Blue pills, contrary to what Breaking Bad may have you believe, act best as sedatives. Red and orange are stimulants. Cheery yellows make the most effective antidepressants, while green reduces anxiety and white soothes pain. Brighter colors and embossed brand names further strengthen these effects—a bright yellow pill with the name on its surface, for example, may have a stronger effect than a dull yellow pill without it.

When researchers take culture into account, things get a bit more complicated. For instance, the sedative power of blue doesn’t work on Italian men. The scientists who discovered this anomaly think it’s due to ‘gli Azzuri’ (the Blues), Italy’s national soccer team—because they associate the color blue with the drama of a match, it actually gets their adrenaline pumping. And yellow’s connotations change in Africa, where it’s associated with better antimalarial drugs, as eye whites can turn yellowish when a person is suffering from the disease. (Interestingly, this is the opposite of the norm. Just like with the burned-skin example, drugs usually work better when their color matches the intended outcome, not the symptoms of the condition they’re treating). Such cultural variances are one reason why a drug may appear totally different in separate countries.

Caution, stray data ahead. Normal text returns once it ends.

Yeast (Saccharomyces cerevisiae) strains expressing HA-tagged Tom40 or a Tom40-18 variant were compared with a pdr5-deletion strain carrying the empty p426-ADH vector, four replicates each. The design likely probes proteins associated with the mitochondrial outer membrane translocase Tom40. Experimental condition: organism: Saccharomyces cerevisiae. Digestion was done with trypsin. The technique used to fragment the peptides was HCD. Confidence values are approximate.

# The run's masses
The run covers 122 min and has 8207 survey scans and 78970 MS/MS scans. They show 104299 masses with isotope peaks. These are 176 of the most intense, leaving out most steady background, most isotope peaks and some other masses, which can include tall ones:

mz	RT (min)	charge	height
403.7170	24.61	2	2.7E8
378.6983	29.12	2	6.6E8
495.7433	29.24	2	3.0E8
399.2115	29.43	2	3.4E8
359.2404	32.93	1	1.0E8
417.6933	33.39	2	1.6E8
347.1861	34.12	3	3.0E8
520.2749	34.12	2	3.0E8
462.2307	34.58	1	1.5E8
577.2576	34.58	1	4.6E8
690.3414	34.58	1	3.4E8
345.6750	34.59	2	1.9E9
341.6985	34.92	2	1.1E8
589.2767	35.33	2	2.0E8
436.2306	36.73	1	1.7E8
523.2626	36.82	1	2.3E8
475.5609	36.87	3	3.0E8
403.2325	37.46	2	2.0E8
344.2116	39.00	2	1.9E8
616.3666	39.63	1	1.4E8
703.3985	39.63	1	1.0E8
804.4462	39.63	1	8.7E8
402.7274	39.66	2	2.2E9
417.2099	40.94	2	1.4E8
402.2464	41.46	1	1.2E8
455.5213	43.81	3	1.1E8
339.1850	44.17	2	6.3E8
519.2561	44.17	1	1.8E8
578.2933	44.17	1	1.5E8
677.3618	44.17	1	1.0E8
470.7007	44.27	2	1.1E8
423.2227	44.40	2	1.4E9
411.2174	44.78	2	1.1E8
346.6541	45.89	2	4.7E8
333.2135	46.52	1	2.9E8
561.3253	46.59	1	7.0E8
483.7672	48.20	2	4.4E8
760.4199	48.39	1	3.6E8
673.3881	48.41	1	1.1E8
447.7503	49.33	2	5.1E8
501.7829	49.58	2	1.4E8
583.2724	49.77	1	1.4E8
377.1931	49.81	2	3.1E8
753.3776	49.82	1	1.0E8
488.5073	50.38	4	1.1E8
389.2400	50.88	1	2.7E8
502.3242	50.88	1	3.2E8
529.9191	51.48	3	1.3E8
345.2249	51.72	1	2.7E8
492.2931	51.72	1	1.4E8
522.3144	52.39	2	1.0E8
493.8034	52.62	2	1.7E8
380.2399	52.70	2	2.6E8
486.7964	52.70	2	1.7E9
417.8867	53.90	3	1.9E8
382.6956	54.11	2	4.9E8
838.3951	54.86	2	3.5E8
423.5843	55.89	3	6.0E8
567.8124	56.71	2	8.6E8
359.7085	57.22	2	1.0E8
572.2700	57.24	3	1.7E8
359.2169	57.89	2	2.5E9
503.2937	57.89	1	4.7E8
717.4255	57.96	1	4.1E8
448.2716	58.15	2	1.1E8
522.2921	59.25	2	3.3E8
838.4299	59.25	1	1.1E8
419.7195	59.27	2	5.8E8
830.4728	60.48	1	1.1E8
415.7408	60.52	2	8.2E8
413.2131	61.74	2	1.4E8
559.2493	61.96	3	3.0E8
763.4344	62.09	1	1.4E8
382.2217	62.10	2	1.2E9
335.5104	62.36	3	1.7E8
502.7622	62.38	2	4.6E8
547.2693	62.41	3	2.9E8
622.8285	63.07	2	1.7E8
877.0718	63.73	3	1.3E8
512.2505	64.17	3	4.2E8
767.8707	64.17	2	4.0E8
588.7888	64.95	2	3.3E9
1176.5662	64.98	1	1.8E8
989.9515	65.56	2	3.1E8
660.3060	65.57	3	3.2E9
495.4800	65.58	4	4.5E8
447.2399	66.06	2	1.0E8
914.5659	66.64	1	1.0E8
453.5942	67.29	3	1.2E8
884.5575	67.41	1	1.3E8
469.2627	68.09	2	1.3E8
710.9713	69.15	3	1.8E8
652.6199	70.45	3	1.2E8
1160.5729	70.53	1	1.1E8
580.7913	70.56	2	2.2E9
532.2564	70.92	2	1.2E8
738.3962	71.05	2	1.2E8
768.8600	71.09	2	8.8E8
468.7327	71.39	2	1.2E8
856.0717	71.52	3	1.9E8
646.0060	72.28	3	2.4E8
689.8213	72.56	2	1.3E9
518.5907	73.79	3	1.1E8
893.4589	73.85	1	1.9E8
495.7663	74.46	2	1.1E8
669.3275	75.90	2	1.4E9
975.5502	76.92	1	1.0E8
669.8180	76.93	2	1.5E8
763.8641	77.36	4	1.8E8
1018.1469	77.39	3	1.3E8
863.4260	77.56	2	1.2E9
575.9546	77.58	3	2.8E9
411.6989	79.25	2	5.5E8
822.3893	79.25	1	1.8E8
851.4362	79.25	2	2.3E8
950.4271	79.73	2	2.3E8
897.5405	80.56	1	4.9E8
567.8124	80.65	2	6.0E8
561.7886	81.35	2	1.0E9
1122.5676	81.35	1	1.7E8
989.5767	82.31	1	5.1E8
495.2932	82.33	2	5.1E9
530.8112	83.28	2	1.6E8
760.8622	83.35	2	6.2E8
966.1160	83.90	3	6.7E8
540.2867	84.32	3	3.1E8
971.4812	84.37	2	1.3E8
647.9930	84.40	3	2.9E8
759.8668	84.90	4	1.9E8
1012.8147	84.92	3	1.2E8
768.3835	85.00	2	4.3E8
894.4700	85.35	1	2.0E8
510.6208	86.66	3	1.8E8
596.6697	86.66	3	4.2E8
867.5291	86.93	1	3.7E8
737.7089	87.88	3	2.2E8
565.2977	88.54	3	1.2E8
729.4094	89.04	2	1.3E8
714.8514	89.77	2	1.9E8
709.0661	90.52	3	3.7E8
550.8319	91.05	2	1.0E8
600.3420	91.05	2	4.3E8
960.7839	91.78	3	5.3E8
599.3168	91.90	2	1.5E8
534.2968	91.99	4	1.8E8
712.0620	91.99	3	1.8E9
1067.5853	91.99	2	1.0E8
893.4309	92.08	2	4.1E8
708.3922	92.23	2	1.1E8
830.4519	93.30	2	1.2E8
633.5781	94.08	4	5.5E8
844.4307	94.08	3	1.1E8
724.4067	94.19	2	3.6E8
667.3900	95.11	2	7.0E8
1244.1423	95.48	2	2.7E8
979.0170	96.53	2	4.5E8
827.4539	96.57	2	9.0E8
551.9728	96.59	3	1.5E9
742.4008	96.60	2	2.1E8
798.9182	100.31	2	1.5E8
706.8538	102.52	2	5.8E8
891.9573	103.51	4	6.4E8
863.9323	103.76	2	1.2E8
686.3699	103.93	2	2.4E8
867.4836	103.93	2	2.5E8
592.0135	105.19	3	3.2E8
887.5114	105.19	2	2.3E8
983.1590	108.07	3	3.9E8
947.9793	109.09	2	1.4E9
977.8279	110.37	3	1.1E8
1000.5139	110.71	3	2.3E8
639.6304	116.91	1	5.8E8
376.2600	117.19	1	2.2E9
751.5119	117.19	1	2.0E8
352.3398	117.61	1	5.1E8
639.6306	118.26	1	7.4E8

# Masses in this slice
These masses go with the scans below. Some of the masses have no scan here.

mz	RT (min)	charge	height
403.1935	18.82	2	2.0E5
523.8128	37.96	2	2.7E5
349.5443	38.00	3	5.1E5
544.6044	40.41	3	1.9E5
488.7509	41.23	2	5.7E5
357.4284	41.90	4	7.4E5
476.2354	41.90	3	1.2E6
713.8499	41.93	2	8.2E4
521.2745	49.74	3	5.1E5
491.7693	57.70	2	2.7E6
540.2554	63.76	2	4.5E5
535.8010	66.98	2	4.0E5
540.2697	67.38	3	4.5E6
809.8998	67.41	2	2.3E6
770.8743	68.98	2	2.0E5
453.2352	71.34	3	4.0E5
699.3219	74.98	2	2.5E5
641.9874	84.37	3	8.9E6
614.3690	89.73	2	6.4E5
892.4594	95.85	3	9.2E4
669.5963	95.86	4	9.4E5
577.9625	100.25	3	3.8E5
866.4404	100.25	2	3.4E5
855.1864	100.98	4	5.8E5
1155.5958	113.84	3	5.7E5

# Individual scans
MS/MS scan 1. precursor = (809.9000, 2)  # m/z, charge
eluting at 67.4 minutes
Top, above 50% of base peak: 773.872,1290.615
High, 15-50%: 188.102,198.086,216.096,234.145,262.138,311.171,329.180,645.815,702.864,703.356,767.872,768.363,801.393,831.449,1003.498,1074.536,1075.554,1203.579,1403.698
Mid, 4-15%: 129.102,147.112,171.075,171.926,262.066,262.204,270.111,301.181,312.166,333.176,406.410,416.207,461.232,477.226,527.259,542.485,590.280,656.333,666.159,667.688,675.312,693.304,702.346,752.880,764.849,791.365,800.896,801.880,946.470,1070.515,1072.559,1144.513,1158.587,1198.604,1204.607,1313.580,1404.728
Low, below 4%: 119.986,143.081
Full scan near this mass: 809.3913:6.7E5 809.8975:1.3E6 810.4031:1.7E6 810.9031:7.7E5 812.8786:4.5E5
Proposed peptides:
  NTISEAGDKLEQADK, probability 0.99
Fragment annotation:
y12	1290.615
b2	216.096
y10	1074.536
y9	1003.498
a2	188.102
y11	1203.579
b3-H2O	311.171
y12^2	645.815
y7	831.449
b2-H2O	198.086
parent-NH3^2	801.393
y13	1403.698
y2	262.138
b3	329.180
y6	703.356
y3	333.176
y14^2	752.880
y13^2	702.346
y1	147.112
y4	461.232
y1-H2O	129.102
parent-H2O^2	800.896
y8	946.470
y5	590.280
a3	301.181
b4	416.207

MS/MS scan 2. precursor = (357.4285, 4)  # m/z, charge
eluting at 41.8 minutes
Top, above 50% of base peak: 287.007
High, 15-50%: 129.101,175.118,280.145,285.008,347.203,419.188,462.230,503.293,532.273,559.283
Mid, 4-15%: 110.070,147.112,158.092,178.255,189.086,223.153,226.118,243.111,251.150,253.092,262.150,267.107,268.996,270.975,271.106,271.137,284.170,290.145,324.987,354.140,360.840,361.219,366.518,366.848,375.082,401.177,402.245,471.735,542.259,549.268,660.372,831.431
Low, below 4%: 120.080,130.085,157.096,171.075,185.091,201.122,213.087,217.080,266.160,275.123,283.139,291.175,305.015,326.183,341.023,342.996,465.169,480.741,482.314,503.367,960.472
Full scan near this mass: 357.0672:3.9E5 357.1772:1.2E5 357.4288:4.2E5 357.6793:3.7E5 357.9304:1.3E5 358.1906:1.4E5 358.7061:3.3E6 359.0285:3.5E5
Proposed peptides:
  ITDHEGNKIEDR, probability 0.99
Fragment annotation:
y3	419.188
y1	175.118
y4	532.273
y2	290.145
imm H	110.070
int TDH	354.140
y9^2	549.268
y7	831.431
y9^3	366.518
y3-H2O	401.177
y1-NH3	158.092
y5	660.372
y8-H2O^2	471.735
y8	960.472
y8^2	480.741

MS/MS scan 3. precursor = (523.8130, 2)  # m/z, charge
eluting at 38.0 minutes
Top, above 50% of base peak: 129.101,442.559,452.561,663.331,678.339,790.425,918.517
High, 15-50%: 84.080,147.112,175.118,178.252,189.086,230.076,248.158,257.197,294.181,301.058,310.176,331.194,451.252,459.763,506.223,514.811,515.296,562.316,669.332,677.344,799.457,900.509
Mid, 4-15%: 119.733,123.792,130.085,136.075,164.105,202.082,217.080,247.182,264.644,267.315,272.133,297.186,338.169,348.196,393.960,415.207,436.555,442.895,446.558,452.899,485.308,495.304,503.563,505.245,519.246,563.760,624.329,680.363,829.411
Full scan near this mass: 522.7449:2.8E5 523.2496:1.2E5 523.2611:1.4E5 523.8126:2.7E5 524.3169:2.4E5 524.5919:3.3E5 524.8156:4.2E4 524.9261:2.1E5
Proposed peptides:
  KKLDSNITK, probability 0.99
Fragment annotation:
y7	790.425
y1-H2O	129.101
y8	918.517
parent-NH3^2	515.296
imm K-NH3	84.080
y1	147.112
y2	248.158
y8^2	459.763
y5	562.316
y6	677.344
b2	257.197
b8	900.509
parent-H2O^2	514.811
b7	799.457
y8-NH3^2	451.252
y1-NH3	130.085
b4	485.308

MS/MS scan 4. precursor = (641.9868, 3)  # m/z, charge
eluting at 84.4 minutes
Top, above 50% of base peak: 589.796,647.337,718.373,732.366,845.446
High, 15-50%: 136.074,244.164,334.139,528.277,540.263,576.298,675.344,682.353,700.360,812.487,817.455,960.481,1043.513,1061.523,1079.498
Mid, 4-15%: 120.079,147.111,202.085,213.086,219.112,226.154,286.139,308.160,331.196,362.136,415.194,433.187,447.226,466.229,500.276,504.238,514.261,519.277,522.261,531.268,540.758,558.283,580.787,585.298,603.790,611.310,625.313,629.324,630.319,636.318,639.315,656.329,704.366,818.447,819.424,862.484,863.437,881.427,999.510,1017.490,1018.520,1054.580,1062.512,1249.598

Color also has more a more practical role in drug manufacturing. In light-sensitive products, tints can lend opacity, keeping active ingredients stable. Color, together with shape, also aids drug recognition. This ensures that drugs aren’t mixed up during production or packaging—a scenario that would have terrible repercussions for patient safety as well as brand reputation. And color’s role in drug recognition is equally important at the patient level, preventing accidental overdose by helping patients on multiple drugs to recognize each one. This is most relevant to the elderly, who are often on multiple drugs and may be dealing with complications from eyesight degeneration or dementia. It’s also a bonus to healthcare workers, who have to give out lots of different drugs in a short space of time. Color’s role here shouldn’t be taken lightly; five percent of all United States hospital patients receive incorrect medication.

But color-effect associations can also backfire—while a drug’s hue acts as a mental imprint, reminding people to take their medications, this also means that patients are also likely to stop their medication regimen if drug colors are changed. This is one of the reasons why drug manufacturers ferociously guard their designs and colors with patents, and generic companies try so hard to resemble them.

So no matter what Tuco Salamanca may say in a moment of meth-induced euphora, the choice between blue, yellow, or pink actually matters quite a bit—and it’s anything but random.